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To raze or not to raze sites of horrific crimes; communities find own path to recovery
For some communities stung by tragedy, a wrecking ball is key to the healing process.
For others, the decision to keep the site of past trauma standing is a vital step on the road to recovery.
One approach is unfolding in Newtown, Conn., where local officials have voted to tear down Sandy Hook Elementary School — where 20 first-graders and six educators were murdered last December — and erect a new building on the same plot.
Many in Cleveland believe demolition also is the right answer for Ariel Castro’s house of horrors, where three women were imprisoned for a decade before being rescued last month. Two decades ago, what was left of the Alfred P. Murrah Federal Building was demolished just a few weeks after a bombing at the downtown Oklahoma City complex killed 168 people.
But very different tacks were taken in the aftermath of the shootings at Virginia Tech's Norris Hall and at Colorado's Columbine High School. Both structures still stand, though each has undergone significant renovations.
In such delicate and emotionally charged situations, there is no right or wrong path to take, specialists say. The correct step for one school, company or town may be entirely inappropriate for another.
“Every community goes through their own process of deciding how they want to handle this. There are very different reactions and very different ideas,” said S. Megan Berthold, an assistant professor in the University of Connecticut's School of Social Work and a trauma specialist with more than 25 years’ experience in her field.
“Some communities have used the opportunity, if you will, of these horrible disasters to support the resilience of the community in terms of coming together acknowledging the loss but still looking to the future,” she said.
That rationale clearly was on display in Aurora, Colo., where the Century 16 theater reopened just a few months after 12 people were killed and 58 wounded during a midnight showing of “The Dark Knight Rises” last summer. About 75 percent of Aurora residents said the theater should be kept open, according to a survey conducted by the city.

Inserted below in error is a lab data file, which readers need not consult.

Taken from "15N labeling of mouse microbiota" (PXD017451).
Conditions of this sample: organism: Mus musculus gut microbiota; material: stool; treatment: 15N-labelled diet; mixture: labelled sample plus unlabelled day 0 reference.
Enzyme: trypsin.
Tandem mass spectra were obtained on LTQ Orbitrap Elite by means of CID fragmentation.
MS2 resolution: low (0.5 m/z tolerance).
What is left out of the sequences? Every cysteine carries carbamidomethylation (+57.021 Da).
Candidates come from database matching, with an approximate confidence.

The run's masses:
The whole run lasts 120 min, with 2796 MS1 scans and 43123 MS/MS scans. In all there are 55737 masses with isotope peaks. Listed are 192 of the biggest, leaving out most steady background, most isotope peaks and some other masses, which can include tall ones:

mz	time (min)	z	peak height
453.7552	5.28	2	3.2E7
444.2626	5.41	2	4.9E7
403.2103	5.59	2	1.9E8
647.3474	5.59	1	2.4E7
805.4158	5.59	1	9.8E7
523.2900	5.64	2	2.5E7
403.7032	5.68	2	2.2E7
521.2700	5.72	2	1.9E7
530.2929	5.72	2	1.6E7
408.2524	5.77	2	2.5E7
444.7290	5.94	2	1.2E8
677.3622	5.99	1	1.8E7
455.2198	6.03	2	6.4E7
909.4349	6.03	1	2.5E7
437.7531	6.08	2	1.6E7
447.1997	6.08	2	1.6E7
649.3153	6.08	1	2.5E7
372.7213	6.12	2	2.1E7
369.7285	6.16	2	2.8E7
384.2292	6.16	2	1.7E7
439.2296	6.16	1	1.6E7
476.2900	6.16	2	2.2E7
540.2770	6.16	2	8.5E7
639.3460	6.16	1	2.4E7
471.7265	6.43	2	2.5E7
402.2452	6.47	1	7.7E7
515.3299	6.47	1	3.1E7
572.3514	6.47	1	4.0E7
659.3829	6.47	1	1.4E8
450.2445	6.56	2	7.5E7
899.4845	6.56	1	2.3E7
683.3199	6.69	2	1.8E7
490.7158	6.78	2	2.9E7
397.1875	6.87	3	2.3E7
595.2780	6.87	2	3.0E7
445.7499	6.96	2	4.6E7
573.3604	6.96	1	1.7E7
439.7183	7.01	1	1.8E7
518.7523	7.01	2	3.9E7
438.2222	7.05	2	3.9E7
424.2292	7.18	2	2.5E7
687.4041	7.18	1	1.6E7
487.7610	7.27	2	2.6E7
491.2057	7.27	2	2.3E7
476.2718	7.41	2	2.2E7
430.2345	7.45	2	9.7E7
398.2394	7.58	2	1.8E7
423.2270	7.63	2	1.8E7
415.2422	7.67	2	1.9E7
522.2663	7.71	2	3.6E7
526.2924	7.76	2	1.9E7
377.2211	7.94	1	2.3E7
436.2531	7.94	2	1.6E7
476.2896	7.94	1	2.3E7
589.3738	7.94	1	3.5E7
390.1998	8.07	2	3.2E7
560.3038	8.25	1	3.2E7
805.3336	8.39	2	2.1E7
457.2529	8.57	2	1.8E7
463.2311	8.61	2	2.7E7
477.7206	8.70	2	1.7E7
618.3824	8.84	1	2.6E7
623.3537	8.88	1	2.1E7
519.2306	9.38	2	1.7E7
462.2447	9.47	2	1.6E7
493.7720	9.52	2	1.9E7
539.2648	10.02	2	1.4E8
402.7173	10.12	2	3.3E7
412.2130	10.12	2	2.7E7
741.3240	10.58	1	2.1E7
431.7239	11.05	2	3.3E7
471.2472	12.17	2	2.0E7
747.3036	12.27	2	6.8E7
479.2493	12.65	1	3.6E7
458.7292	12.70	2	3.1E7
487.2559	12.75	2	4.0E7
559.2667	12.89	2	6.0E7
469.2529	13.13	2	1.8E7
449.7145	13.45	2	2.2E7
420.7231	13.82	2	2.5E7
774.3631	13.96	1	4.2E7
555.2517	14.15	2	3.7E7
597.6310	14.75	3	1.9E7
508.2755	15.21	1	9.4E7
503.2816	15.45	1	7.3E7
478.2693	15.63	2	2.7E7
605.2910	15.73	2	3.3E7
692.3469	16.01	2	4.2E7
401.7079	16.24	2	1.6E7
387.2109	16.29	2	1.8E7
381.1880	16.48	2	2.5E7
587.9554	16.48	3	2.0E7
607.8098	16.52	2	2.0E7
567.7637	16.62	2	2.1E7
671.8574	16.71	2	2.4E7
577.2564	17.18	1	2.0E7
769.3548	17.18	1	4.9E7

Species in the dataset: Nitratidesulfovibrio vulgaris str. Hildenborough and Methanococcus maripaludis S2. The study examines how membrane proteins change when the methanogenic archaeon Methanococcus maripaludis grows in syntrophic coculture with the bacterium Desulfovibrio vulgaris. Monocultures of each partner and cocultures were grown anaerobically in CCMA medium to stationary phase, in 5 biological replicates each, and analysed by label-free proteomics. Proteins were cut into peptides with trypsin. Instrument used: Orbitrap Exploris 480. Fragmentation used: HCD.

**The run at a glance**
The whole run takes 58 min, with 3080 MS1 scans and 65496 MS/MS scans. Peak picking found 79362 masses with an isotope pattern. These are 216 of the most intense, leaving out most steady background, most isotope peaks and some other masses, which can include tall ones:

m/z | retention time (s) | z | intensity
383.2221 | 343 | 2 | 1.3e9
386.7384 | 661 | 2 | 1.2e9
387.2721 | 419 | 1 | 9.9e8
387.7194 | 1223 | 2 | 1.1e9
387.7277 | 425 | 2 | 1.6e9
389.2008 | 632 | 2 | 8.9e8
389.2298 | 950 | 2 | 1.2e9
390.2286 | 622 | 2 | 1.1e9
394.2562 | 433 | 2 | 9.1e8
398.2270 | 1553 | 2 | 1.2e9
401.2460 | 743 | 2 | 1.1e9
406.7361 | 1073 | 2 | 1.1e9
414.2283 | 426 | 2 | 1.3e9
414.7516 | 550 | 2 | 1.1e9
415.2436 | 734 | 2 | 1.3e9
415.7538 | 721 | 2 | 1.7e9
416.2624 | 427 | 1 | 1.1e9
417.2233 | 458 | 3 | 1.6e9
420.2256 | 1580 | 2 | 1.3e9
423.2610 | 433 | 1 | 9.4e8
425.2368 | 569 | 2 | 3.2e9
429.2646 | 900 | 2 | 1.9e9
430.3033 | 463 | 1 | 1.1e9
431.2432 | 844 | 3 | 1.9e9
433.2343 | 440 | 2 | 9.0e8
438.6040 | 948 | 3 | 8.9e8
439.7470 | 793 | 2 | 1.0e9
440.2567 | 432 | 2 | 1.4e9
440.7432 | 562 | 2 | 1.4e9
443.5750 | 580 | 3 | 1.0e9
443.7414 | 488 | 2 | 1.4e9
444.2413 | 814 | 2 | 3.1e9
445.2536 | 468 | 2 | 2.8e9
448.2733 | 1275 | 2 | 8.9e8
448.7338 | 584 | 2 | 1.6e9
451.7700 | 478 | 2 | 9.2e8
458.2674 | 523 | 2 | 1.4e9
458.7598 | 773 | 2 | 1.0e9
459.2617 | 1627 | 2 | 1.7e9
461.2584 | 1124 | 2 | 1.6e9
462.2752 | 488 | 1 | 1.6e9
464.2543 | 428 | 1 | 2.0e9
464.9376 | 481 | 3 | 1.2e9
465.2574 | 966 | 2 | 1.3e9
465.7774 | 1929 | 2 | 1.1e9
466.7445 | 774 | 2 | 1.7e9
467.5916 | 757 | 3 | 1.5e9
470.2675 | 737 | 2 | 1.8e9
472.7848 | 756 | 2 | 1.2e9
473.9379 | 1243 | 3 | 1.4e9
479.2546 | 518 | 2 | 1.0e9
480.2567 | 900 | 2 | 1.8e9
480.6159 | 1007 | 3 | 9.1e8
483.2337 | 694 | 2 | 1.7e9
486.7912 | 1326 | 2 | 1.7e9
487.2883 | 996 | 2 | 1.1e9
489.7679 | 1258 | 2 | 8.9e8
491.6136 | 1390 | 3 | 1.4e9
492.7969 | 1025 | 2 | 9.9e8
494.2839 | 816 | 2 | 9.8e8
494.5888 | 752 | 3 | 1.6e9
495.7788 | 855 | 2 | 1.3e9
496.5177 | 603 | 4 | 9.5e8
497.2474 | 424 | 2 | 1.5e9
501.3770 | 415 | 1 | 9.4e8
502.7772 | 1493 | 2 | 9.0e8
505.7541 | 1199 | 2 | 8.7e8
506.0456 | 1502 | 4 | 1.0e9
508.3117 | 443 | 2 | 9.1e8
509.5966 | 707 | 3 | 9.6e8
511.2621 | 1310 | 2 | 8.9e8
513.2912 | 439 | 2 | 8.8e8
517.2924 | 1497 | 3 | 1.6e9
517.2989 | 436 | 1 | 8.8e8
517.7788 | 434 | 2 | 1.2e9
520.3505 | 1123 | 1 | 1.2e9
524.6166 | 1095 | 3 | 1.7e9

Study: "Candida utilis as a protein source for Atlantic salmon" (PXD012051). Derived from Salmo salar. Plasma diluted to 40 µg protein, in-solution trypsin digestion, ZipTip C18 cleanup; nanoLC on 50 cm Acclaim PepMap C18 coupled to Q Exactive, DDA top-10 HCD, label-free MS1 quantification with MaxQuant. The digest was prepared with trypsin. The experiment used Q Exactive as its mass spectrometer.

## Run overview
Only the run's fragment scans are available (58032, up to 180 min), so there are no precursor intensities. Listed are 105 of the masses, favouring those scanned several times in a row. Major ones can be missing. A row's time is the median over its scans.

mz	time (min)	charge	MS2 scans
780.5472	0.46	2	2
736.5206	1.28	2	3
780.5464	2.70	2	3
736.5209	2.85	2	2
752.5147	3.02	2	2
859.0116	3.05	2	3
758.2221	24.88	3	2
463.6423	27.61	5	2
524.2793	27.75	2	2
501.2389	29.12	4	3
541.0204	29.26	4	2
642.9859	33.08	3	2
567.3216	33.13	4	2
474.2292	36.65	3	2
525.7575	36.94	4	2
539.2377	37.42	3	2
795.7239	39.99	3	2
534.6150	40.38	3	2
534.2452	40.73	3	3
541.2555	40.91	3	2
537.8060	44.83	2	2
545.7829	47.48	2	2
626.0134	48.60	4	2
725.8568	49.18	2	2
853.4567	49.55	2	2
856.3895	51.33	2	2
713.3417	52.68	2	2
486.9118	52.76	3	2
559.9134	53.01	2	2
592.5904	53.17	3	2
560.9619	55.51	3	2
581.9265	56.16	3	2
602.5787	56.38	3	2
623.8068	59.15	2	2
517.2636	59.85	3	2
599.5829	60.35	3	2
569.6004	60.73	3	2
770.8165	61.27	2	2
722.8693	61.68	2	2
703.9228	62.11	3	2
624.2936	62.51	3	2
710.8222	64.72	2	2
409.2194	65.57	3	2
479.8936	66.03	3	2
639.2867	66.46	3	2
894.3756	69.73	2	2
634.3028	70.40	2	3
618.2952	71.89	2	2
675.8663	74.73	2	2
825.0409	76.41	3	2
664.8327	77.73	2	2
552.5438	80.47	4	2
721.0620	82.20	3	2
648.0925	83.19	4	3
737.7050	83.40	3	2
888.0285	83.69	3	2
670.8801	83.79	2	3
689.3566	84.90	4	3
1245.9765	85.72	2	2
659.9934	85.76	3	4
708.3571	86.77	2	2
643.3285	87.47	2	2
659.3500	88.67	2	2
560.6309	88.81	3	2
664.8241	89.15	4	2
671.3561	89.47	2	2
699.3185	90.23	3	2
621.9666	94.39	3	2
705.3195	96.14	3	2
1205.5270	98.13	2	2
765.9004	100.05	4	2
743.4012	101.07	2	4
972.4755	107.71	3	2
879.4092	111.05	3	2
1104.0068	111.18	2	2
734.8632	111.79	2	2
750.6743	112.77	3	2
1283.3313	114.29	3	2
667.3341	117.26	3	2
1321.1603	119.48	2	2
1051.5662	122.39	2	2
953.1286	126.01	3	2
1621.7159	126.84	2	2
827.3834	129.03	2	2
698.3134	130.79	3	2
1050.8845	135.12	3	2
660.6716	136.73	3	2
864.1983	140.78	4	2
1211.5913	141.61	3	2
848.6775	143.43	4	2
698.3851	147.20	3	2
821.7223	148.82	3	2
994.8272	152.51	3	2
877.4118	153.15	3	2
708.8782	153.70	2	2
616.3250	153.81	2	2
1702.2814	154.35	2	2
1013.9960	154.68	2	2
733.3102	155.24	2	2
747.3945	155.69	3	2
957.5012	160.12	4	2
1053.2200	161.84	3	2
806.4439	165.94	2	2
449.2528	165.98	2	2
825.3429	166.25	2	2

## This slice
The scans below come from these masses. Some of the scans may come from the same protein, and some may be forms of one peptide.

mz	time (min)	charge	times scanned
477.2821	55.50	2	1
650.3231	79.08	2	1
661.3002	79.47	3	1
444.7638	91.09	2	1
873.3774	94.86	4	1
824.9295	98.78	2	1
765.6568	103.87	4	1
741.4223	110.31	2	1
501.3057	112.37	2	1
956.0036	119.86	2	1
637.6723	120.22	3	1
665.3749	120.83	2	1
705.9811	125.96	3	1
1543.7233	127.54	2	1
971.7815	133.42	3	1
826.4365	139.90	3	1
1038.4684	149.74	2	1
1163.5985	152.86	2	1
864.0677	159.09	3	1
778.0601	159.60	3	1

The Safeway grocery store just outside Tucson, Ariz., also still stands two years after Rep. Gabrielle Giffords and nearly 20 others were shot in the parking lot. Six people died in the assault and Ms. Giffords was gravely wounded.
Much like the decision at Columbine a decade earlier, leaders at Virginia Tech decided to keep open Norris Hall. Site of the worst mass-shooting by a single gunman in U.S. history that claimed 32 lives, the building continues to be used for research and classes.
Part of the structure was completely renovated and has become the university’s Center for Peace Studies and Violence Prevention.
“People did not want this tragedy to negatively impact the future of teaching and learning. To tear down or to no longer utilize a building that is in the heart of our campus, a very large facility, it would have been a feeling or a sense that we took a step backward,” university spokesman Mark Owczarski said.
“Every situation and every circumstance is unique to that community. No one at Virginia Tech can say what Newtown, Conn., should do. What we decided was right for our community given the circumstances,” he said.
The decisions by Virginia Tech and Columbine, can be best understood by looking at them in a larger context, specialists say. For years, the buildings had been used for an undoubtedly positive purpose — the education of young people.
© Copyright 2014 The Washington Times, LLC. Click here for reprint permission.
About the Author
Ben Wolfgang covers the White House for The Washington Times.
Before joining the Times in March 2011, Ben spent four years as a political reporter at the Republican-Herald in Pottsville, Pa.
He can be reached at firstname.lastname@example.org.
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